If the electrician agrees that repairs are needed and that they are not immediate safety issues, the sellers and buyers can come to a mutual agreement as whether the seller will make the repairs before closing, the buyers will accept a credit at closing towards the repairs or if the repairs will not be covered by the sellers and will be absorbed by the buyer as a needed update to complete after closing. 

The electrician can also differentiate between needed work and “nice to have” work,  as in the example of the 100 amp panel vs the 200 amp panel.

On occasion a licensed electrician will find that the what the inspector noted was not in fact a necessary repair. In that case the electrician will state why the issue does not need rectifying and the seller’s agent will submit that to the buyer’s agent. In this case sometimes the buyers decide they want another electrician to do a 3rd review and issue one last opinion.  It’s often hard for buyers, who just paid hundreds of dollars to a home inspector, to accept that a finding in a report was incorrect but it does happen and the licensed expert in the field (in this case a licensed electrician) should have their professional opinion carry more weight than the inspection report. 

Recently while working with the sale of a property a home inspector noted an issue at the electrical panel. My clients, the sellers, brought in an electrician to review the findings. Not only did the electrician agree with the home inspector but he noted two other safety issues that needed to be repaired prior to closing the home that the inspector missed.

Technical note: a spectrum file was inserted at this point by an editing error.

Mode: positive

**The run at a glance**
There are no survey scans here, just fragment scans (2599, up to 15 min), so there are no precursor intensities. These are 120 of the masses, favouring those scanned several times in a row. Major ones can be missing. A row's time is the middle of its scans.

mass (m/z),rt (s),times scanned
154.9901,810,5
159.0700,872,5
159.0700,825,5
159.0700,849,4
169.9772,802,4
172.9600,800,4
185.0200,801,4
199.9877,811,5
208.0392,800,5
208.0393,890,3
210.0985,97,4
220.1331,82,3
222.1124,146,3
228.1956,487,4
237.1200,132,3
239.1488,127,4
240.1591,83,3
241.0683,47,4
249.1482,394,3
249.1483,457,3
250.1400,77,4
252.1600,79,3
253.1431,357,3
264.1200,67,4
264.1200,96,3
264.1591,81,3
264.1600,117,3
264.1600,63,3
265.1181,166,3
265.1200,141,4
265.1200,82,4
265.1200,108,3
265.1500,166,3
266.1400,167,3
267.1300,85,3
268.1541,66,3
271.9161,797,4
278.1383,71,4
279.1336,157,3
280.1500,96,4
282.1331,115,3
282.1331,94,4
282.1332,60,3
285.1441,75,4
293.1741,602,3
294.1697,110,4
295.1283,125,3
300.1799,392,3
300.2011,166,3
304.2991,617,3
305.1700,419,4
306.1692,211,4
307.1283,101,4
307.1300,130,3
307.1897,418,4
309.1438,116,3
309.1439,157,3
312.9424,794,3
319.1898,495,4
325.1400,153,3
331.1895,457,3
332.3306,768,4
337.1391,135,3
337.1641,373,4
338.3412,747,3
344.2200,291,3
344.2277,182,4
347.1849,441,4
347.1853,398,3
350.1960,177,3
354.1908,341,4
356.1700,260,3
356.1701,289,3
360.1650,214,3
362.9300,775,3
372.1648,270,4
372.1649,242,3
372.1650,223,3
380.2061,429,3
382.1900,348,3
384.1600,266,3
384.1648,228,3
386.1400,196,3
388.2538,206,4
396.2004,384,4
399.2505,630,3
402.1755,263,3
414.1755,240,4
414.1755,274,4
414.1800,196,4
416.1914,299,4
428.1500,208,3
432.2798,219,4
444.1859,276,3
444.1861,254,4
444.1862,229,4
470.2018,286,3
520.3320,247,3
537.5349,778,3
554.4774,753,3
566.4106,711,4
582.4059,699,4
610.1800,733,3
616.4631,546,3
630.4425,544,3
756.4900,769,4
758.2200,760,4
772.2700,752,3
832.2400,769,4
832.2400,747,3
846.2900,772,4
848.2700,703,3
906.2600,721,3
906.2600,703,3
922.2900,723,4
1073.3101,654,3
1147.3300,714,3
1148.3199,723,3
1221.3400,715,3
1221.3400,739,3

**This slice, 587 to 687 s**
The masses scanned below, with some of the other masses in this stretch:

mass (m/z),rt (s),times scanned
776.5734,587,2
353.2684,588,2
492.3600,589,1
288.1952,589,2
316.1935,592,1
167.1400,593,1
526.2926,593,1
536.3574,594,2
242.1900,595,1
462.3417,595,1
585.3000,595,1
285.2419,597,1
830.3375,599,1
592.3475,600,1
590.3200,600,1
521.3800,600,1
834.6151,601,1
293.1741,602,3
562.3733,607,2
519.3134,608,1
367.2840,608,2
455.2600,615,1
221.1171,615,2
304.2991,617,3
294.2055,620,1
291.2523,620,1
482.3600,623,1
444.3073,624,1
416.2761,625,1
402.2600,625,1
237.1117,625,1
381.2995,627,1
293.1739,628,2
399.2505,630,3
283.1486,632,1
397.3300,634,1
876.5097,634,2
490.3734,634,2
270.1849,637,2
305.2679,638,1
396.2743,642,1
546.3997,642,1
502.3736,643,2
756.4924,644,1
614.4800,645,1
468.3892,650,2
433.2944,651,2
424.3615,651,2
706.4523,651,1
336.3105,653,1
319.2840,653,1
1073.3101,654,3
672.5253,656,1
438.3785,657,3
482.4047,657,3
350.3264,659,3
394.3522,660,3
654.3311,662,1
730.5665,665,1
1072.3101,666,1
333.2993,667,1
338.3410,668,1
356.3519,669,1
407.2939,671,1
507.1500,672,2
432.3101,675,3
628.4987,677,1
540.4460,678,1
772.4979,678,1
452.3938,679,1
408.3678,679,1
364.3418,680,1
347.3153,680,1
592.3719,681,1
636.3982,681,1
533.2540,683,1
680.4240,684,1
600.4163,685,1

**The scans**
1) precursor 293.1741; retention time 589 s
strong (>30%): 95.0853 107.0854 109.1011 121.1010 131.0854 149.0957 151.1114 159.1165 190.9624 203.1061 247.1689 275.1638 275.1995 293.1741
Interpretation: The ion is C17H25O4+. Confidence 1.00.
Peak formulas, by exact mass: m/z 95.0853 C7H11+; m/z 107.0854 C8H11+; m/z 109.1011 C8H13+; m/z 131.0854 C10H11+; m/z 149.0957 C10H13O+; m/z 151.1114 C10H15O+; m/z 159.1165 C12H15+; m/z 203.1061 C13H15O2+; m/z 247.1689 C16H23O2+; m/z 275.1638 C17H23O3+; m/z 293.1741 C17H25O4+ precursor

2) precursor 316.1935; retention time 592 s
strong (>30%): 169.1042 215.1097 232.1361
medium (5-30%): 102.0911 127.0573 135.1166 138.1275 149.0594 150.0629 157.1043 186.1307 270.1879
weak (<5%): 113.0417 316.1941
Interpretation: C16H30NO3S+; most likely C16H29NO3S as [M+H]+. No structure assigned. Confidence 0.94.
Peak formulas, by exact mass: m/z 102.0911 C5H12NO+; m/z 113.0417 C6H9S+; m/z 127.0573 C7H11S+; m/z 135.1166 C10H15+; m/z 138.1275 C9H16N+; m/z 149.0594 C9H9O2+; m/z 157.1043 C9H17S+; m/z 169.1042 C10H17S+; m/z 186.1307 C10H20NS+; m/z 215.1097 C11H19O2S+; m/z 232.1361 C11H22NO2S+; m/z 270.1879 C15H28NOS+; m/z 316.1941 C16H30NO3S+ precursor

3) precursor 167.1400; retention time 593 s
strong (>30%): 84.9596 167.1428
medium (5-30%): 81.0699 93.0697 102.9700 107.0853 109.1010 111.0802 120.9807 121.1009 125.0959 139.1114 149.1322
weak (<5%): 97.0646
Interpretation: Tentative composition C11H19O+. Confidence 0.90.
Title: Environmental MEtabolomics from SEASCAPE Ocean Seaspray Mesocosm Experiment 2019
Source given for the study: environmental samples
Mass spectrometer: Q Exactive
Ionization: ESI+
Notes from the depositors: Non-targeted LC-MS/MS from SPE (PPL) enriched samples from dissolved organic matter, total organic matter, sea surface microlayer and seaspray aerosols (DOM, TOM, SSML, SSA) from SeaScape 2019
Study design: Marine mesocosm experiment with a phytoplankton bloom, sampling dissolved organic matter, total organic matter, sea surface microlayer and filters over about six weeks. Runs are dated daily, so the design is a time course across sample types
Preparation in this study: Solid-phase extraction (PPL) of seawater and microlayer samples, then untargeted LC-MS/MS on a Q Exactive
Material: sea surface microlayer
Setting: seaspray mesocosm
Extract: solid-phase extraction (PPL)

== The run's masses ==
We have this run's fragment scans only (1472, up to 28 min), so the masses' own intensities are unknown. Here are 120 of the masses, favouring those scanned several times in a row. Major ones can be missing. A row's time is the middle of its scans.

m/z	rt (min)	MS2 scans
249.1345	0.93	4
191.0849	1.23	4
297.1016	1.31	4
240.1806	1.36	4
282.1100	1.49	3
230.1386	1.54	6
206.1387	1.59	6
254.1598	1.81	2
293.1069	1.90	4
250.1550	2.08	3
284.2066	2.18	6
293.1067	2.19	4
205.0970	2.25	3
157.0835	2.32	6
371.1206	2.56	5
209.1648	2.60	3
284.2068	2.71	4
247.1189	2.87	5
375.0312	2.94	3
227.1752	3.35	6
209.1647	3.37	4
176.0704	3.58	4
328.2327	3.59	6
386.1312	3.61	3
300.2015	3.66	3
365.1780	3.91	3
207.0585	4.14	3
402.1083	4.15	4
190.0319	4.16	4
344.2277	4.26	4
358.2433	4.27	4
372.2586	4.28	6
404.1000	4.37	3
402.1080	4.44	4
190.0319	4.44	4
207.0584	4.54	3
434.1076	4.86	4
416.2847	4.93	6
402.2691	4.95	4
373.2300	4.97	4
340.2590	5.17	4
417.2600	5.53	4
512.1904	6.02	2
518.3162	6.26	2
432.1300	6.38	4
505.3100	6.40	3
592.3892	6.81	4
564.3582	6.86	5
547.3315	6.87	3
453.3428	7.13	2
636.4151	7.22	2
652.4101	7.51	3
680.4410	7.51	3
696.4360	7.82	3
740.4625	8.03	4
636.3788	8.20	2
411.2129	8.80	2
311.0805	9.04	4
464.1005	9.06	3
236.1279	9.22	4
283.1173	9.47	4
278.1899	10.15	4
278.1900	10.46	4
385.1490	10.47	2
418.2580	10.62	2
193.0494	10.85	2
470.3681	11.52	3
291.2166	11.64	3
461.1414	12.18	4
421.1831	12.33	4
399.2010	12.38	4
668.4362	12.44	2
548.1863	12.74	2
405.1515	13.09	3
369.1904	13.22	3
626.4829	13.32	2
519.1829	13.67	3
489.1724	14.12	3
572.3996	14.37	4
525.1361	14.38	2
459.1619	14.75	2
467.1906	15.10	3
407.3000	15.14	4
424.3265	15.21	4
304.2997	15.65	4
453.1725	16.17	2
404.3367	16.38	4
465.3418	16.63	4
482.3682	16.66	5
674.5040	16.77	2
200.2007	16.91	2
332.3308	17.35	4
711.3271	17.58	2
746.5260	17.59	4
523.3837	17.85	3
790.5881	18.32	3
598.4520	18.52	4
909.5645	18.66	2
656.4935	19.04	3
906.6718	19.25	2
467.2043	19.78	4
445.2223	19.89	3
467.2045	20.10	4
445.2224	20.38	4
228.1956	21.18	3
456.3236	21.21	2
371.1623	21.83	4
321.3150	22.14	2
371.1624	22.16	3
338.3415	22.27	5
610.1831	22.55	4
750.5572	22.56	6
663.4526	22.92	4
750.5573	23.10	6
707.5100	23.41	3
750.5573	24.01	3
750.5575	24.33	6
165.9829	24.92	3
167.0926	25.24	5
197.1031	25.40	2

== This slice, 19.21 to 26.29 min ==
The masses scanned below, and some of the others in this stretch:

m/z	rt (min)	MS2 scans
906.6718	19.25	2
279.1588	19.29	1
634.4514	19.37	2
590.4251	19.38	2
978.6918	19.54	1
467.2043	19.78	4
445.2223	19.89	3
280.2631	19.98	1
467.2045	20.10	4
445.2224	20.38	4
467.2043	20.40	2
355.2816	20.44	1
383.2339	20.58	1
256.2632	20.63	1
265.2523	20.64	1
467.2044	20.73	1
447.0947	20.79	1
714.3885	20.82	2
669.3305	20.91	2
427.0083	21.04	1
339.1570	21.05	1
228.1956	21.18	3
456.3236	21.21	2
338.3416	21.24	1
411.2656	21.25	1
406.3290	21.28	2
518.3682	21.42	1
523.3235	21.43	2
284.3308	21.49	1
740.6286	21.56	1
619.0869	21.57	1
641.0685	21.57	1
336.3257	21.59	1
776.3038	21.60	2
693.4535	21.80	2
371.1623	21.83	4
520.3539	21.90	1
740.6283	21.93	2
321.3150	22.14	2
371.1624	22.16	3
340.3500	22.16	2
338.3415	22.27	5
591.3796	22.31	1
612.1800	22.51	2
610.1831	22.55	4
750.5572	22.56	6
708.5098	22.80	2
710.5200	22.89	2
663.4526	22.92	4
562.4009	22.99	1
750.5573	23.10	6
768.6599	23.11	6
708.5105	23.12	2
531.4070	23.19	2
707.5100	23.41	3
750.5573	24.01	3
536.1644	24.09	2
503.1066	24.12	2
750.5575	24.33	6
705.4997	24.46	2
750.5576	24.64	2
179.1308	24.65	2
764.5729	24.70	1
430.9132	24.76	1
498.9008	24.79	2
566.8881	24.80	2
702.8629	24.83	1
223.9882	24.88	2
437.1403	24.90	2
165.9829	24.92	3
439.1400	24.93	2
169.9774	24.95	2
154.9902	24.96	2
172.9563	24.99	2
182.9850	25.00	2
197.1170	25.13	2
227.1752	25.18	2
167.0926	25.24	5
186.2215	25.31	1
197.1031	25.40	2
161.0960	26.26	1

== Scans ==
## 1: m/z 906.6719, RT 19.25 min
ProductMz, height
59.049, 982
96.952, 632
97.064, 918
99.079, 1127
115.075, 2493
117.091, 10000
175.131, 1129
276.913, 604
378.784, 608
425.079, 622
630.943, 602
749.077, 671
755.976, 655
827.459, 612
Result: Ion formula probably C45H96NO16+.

Home inspectors provide a broad range of valuable information to home buyers and prospective buyers should use an inspector who comes highly recommended by their agent.  Agents know which inspectors do a thorough job, and for myself, I recommend inspectors based on how well they communicate with my clients, explain potential problems and educate them on how to care for the home after purchase. 

If you’re selling your home this year and electrical concerns are noted at the inspection take a deep breath and stay calm. Don’t take the findings in the report personally and don’t immediately panic and make assumption about the cost of needed repairs.  By taking a pragmatic approach and working with reputable professionals a rational solution can be negotiated that works for all parties and ensures the quality and safety of the home.  

Julie Avellino is residential broker in Connecticut who has been working with sellers and buyers since 2005. She specializes in managing the transactions and transitions of down-sizers, first time sellers and couples going through divorce.  Her clients recommend her for her attention detail, creative solutions, ability to communicate well with attorneys and other agents as well as genuine authenticity in supporting her clients as they work to achieve their housing goals. Her license is held by The Higgins Group in Fairfield, CT.  You can contact her at 203-414-9479 or MoveForwadwithJulie